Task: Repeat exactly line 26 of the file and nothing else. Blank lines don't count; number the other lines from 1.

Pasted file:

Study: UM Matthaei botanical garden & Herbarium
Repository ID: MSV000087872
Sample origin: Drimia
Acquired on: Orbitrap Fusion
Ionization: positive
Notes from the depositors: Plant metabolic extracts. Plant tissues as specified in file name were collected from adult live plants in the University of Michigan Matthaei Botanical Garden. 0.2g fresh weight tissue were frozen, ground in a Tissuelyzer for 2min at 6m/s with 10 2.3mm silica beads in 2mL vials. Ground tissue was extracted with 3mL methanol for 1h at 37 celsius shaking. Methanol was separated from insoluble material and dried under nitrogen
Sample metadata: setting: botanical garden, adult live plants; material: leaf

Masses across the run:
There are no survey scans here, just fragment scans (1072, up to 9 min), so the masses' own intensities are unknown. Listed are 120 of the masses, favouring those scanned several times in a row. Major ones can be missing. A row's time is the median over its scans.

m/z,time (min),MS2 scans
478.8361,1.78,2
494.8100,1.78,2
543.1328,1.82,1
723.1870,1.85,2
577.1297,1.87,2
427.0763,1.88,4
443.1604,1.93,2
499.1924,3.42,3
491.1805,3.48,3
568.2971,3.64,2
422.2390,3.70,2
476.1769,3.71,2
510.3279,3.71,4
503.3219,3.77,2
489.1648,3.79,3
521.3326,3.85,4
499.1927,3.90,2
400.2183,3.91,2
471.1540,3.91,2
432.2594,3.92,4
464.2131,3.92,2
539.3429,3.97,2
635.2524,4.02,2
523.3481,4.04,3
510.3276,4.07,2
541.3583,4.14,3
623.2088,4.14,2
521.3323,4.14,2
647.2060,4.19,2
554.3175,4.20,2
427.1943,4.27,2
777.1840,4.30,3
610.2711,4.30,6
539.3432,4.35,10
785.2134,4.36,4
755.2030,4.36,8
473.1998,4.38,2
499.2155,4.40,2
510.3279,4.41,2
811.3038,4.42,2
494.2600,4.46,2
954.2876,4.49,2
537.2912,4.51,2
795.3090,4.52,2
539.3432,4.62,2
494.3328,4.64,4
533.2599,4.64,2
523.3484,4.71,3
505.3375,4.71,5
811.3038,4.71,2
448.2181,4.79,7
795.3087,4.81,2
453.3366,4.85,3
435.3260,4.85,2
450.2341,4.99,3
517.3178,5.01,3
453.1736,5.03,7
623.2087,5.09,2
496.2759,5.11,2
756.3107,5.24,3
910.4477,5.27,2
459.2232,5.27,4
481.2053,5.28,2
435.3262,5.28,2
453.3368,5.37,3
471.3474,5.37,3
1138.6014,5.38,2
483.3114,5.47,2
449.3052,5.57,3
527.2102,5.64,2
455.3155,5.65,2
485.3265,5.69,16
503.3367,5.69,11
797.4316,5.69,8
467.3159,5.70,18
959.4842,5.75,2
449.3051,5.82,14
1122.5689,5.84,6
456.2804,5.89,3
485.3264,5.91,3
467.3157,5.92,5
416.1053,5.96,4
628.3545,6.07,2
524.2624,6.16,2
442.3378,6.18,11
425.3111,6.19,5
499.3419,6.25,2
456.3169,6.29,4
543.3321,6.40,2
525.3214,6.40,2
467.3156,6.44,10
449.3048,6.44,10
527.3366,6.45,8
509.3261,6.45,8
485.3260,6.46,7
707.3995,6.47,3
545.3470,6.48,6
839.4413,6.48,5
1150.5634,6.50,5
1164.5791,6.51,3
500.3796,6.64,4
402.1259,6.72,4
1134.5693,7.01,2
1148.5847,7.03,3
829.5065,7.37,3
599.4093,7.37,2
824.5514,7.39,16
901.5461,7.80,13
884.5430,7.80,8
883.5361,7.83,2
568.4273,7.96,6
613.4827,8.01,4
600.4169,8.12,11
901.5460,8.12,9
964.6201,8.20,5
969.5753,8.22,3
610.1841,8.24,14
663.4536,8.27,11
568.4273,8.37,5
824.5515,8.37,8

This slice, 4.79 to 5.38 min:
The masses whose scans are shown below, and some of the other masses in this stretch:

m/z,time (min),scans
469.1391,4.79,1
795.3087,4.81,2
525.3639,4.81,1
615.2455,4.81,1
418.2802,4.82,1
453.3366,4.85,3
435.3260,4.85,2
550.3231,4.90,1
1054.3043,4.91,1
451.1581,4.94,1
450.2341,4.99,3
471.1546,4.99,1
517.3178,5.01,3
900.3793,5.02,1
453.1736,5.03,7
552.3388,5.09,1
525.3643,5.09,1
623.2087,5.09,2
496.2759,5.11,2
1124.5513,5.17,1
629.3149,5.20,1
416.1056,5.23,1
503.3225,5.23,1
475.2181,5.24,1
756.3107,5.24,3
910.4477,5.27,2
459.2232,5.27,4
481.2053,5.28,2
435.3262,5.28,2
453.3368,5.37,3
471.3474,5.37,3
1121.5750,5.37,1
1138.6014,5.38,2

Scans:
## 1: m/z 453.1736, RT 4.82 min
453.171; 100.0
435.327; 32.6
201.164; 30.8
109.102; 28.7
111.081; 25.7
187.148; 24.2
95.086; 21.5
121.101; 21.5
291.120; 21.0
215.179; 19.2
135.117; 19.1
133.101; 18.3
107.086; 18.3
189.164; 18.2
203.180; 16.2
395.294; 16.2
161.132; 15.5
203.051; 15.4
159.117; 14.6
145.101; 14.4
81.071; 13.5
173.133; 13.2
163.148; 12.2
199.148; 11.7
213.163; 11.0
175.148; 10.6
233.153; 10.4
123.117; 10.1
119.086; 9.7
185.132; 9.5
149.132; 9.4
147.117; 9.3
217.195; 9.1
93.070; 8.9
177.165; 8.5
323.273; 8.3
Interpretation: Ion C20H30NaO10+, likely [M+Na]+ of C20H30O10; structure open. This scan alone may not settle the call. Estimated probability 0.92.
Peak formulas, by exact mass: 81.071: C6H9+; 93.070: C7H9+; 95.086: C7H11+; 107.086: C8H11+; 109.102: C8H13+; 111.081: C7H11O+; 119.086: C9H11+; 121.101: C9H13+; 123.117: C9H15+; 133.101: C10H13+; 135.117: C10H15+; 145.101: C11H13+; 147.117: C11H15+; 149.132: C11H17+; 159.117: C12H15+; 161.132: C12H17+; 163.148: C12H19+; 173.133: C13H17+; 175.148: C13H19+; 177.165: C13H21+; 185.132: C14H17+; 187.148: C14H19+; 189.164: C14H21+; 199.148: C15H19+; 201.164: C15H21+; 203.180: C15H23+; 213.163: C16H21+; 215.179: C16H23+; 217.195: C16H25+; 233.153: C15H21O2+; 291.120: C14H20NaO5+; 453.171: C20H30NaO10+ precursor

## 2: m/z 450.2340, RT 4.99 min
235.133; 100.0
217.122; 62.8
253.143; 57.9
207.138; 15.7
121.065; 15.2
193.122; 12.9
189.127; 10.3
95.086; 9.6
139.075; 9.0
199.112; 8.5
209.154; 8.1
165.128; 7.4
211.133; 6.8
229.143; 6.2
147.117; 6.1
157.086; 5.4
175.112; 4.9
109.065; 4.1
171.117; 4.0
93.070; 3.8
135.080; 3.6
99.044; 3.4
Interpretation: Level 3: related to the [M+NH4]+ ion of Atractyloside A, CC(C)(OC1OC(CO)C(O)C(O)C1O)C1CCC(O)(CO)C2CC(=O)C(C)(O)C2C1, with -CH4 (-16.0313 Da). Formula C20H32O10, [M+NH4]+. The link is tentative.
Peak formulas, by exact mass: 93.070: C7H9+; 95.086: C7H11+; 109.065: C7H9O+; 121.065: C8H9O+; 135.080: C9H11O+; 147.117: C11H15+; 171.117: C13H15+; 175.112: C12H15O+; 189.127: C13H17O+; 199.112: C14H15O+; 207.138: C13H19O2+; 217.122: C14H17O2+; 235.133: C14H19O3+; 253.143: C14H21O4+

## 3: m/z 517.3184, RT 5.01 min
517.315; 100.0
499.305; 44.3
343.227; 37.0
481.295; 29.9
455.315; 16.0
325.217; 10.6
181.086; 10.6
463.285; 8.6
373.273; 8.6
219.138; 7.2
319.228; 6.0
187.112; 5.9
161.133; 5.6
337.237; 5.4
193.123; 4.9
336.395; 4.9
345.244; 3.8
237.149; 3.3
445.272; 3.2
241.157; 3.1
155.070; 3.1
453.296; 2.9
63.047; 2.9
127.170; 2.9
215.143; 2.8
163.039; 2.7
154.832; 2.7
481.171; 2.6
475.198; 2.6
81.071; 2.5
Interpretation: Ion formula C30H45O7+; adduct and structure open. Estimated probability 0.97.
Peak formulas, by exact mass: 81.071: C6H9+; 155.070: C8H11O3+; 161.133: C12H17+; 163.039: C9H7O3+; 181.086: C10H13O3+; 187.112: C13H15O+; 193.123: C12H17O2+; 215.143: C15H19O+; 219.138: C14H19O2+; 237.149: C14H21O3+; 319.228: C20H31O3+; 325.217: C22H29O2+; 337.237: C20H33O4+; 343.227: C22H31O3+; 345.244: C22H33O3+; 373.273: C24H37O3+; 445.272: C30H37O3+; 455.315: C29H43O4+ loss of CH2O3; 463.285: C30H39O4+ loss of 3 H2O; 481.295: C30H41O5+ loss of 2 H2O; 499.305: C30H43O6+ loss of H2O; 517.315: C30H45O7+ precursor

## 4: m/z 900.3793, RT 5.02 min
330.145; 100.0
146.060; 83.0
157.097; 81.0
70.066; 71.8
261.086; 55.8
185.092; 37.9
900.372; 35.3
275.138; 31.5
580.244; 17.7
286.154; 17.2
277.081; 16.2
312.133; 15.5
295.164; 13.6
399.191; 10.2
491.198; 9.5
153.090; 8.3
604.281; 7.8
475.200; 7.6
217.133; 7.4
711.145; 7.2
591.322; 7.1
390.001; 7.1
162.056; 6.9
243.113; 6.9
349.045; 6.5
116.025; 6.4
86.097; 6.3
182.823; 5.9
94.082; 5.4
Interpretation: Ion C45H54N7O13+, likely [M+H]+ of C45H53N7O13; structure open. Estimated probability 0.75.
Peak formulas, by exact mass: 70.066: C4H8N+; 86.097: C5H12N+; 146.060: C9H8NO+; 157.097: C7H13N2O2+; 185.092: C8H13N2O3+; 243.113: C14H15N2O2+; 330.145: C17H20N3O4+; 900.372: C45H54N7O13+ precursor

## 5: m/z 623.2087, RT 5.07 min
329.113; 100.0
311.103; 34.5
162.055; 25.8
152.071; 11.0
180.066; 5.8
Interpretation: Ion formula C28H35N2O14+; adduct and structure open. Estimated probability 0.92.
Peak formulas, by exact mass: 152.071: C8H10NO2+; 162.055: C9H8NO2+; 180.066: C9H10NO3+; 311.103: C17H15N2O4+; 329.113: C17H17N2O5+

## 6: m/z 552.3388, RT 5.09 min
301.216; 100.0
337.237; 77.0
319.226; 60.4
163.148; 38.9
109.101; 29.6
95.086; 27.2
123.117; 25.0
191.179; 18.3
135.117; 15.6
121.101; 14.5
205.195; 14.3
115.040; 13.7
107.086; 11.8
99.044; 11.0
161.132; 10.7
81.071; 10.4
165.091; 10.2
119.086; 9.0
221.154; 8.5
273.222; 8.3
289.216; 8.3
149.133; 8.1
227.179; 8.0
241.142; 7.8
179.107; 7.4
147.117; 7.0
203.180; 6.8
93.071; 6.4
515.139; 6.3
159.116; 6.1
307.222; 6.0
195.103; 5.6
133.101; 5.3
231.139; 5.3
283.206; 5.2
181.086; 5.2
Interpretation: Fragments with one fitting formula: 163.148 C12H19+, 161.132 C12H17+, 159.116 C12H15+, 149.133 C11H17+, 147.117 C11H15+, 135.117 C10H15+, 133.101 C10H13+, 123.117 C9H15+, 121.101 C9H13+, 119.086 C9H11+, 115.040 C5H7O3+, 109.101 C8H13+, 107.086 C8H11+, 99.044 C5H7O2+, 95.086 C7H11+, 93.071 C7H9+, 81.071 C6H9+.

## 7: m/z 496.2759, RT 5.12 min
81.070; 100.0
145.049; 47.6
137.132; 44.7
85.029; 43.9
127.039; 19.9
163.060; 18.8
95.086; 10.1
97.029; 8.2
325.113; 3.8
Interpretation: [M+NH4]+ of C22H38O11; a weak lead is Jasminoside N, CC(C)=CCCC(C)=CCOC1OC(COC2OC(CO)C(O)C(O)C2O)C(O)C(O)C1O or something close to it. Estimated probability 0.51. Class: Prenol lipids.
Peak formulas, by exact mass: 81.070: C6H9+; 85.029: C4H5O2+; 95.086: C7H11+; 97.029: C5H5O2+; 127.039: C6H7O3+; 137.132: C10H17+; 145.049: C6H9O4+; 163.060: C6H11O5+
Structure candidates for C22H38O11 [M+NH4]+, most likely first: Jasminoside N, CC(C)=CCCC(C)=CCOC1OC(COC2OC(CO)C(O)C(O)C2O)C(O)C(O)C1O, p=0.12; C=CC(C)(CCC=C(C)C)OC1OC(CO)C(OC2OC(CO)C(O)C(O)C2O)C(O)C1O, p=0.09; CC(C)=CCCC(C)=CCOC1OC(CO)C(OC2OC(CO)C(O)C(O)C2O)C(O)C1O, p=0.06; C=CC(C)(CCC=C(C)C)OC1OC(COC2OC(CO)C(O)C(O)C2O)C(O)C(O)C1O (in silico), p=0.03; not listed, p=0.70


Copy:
521.3326,3.85,4